‘Best interest of minor child’gets paramount importance
I’ve separated from my husband but not legally as he is contesting the divorce. I have a six-year-old daughter and both of us want sole custody of her. I don’t have a job right now, but intend to look for one as I am a qualified professional. My parents are quite well-off and my father is willing to support my daughter and me. How can I get sole custody of my daughter as a non-working person? I am willing to forego child support and alimony too.
— Kiran (name changed on request)
As is universally accepted in all matters of child custody, the court will only consider what is in “best interest of the child”. Since she is a six-year-old girl, the court will examine only the better place for the child to be brought up and in case you are not employed at the moment, it need not be considered a disqualification. On the other hand, the court could direct the husband to pay maintenance for the child. Whoever has been given the custody, the other one will be given the right to visit the child periodically.
Winning domestic violence case not a claim to file libel
My ex-wife had filed a false case of domestic violence against me and my parents. We contested the case and the court ruled in our favour. Now I want to file a defamation case against her. As I want to get married again, I find many women hesitant on taking the proposal forward because of the charges I faced. Can I file a defamation case against her? Will it be a civil or criminal defamation case?
— Kumaraja, Gopalapuram
Pleadings filed before a court may not grant privilege to the person who filed the pleadings. In your case, it was your spouse who made allegations of domestic violence in a court of law. Merely because she did not prove those allegations and the court, based on its evidentiary value, did not accept her version, that will not rise to an action for defamation. You will be wasting your time by filing either civil or criminal proceedings and will be spoiling your chances of a second marriage.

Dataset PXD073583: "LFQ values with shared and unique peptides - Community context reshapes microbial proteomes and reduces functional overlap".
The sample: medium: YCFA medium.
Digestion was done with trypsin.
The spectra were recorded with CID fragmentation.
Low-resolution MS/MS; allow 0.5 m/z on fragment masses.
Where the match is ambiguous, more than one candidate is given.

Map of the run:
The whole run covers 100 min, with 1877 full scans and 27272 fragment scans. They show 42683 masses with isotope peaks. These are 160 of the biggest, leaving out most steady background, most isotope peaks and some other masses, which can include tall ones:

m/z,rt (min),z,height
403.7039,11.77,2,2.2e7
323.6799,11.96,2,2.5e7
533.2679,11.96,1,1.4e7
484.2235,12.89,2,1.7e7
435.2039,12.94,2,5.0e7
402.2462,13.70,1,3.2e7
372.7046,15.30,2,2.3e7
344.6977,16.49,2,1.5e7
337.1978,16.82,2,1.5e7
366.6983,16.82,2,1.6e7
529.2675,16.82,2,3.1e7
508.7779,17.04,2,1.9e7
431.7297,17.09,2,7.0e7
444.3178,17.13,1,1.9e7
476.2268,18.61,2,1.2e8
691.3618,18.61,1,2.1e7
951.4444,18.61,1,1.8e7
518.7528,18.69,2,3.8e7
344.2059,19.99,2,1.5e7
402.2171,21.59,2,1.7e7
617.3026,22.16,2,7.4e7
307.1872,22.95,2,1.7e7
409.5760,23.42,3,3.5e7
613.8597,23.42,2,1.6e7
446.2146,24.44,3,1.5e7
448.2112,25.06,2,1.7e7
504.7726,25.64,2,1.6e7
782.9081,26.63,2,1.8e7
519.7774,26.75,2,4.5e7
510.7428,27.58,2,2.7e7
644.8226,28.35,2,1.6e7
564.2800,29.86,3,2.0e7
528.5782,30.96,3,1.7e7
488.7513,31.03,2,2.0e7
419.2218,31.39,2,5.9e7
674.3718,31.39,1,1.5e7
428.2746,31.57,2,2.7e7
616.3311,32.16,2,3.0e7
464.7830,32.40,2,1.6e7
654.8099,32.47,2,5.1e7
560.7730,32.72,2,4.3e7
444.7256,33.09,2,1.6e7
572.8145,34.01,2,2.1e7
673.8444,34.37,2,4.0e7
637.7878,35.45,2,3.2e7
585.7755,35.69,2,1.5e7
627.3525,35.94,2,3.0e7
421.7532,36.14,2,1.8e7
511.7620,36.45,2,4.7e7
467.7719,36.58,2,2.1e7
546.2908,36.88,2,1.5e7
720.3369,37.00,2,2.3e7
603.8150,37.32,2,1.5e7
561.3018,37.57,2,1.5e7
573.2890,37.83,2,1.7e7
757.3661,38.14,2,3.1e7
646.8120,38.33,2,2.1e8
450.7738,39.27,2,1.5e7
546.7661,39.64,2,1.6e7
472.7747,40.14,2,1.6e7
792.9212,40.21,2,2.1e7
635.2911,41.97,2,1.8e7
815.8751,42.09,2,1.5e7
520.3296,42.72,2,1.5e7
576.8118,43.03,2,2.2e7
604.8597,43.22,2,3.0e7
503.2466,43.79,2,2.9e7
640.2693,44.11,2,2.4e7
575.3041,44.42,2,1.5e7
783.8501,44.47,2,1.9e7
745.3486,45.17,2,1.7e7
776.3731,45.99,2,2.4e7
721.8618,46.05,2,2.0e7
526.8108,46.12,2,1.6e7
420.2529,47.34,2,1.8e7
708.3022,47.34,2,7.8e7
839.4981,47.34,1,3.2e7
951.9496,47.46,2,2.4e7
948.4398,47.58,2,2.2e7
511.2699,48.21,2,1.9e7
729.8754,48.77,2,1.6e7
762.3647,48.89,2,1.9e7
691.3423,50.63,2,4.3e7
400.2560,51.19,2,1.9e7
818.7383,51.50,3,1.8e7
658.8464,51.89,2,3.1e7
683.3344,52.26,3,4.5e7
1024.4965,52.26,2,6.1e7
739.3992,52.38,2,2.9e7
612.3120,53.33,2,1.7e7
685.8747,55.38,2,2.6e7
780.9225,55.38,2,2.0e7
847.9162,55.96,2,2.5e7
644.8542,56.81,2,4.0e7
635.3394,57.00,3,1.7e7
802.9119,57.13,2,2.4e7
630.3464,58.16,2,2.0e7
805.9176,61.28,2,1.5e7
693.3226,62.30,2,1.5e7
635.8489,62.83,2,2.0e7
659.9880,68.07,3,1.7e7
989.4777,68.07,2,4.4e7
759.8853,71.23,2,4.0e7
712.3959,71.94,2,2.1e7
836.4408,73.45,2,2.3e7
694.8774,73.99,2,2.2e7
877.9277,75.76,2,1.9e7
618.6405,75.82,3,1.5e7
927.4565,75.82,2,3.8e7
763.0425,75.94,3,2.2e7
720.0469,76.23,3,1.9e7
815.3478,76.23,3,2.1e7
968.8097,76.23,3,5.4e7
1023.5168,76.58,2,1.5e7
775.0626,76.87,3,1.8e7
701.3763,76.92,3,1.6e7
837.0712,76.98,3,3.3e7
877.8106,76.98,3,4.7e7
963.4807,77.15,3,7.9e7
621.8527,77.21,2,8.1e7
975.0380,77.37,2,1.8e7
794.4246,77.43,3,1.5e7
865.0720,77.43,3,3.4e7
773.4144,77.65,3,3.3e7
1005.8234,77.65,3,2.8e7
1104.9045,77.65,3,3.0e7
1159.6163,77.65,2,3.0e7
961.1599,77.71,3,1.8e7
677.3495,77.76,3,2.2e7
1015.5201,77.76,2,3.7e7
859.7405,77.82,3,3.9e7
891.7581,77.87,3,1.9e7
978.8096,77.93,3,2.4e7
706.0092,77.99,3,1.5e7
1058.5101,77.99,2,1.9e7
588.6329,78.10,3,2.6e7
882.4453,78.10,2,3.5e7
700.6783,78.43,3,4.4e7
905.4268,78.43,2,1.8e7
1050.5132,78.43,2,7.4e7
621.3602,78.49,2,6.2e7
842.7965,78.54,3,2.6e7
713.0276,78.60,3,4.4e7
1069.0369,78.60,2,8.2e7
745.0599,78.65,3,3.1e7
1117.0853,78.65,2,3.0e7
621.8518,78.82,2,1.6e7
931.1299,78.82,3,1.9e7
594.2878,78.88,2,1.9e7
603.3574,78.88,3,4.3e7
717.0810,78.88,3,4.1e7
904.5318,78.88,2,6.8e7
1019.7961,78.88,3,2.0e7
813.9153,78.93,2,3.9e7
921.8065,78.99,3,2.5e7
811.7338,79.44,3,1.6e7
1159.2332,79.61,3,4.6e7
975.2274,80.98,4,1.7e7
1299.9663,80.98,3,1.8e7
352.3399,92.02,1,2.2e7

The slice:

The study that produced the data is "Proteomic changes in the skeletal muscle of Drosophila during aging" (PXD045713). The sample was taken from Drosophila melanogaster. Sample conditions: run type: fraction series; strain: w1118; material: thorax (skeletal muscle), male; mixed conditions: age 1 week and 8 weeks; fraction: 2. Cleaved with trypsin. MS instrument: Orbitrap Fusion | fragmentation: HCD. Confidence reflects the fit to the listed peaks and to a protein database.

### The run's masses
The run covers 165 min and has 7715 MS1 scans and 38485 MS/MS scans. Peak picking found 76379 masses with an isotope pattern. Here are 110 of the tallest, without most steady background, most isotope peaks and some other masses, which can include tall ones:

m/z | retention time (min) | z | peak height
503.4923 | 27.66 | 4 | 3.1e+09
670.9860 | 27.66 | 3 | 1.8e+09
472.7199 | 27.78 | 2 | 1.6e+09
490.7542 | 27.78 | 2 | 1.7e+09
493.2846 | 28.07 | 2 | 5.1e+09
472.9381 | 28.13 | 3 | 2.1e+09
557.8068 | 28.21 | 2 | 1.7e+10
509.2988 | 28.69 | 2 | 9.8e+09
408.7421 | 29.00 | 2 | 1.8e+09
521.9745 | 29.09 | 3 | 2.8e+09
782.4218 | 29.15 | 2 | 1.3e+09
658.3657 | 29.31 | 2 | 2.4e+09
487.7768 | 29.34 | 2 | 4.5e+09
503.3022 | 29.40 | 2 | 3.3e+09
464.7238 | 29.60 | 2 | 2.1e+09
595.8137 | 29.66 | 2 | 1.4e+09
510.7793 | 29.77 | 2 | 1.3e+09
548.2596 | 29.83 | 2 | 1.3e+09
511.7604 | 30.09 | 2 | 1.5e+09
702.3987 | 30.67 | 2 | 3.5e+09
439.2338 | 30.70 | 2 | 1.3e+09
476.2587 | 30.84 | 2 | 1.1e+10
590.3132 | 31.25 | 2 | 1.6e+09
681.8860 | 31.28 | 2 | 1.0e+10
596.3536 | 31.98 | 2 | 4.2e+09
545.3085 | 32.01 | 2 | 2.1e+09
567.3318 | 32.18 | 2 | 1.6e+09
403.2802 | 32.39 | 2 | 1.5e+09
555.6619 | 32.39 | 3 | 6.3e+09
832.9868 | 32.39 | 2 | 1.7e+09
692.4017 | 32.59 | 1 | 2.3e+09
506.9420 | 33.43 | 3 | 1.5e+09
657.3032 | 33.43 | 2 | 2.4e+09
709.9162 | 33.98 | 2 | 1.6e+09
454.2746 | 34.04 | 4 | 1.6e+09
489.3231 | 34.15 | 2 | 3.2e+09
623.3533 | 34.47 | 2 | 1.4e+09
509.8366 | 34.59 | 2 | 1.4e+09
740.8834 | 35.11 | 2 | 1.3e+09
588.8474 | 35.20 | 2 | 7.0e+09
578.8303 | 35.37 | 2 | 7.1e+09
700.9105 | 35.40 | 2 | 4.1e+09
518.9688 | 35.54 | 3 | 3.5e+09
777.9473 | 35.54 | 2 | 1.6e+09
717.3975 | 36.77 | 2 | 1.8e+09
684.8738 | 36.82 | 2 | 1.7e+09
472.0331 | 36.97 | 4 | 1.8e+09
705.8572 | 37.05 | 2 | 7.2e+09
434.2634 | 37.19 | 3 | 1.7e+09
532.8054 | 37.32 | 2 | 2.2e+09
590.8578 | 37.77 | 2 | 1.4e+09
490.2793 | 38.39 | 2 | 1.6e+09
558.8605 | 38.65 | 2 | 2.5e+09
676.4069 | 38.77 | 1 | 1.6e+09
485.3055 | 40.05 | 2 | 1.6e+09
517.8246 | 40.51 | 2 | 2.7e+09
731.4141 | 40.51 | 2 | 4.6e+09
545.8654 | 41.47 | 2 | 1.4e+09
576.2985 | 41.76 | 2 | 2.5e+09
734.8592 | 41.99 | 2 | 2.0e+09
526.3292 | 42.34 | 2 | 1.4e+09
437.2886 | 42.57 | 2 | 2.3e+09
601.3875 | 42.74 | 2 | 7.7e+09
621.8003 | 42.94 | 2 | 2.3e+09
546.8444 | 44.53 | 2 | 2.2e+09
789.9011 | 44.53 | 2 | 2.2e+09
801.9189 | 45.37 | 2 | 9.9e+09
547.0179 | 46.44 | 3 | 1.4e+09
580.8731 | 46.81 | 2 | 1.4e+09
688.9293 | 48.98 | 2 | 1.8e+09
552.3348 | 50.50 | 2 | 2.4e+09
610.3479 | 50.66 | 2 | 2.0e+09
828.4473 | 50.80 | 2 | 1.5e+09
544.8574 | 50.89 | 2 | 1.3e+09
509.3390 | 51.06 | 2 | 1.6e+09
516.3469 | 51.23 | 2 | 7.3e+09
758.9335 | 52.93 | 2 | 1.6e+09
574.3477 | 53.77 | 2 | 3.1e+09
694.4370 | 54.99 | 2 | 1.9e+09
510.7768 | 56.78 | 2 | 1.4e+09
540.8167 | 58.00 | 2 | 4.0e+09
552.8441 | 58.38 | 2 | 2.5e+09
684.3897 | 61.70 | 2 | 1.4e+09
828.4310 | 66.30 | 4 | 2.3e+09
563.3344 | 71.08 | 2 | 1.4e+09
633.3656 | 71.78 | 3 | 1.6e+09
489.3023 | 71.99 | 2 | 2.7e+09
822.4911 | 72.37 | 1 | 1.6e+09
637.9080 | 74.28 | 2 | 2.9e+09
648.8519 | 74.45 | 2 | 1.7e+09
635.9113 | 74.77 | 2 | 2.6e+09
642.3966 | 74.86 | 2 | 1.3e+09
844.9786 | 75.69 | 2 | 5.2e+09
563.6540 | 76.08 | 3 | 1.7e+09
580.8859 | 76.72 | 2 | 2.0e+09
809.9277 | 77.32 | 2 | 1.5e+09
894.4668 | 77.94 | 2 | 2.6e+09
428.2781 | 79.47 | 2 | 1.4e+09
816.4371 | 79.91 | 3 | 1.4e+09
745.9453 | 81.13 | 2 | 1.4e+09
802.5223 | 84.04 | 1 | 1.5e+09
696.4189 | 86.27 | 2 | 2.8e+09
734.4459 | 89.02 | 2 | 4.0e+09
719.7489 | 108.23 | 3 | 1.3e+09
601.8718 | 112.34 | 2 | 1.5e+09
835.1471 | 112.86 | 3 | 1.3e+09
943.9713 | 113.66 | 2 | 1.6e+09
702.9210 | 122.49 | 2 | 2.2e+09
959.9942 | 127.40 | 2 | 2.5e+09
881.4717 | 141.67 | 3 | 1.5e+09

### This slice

Being on dating sites no ground for legal action
I have been married for five years and has a three-year-old child. During the lockdown, I found my husband active on dating sites. I came to know that he has been on dating apps for at least two years. I have not caught him meeting anyone but I have seen notifications from women he is actively talking to. Can this be considered as grounds for cheating? Can I legally stop him from using dating apps because he is a married man?
— Homemaker, Virugambakkam
Under the Hindu Marriage Act, either for judicial separation or for divorce, one has to prove the reasons set out in their provision and Sec.13(1)(i) reads as follows: “13 Divorce (1).. [(i) has, after the
solemnisation of the marriage, had voluntary sexual intercourse with any person other than his or her spouse”. Since you have alleged that your husband is chatting with women on dating sites, that may not be a ground for initiating action against him under the law.
While retrenching, firm has to follow seniority rule
I have been laid off after 15 years of service due to lockdown but my company has retained many juniors saying they are low-cost resources. I am the sole earning member of my family. Is there any legal protection for me? Can the company remove one with exemplary service record and retain less qualified people?
Layoff is the failure or inability of the employer to provide work due to several factors. In such cases, seniority is not the rule for laying off. However, when your employer wants to retrench any workmen, then under Sec. 25G seniority in that establishment has to be followed. It only means last come first go. Any violation, you can approach the labour court (in case you are a workman) or (if in any supervisory capacity in a commercial establishment) the Deputy Commissioner of Labour with an appeal under Sec. 41(2) of the TN Shops and Establishments Act, 1947.
DISCLAIMER: The views expressed here are of Justice K Chandru, who is providing guidance and direction based on his rich experience and knowledge of the law. This is not a substitute for legal recourse which must be taken as a follow-up if so recommended in these columns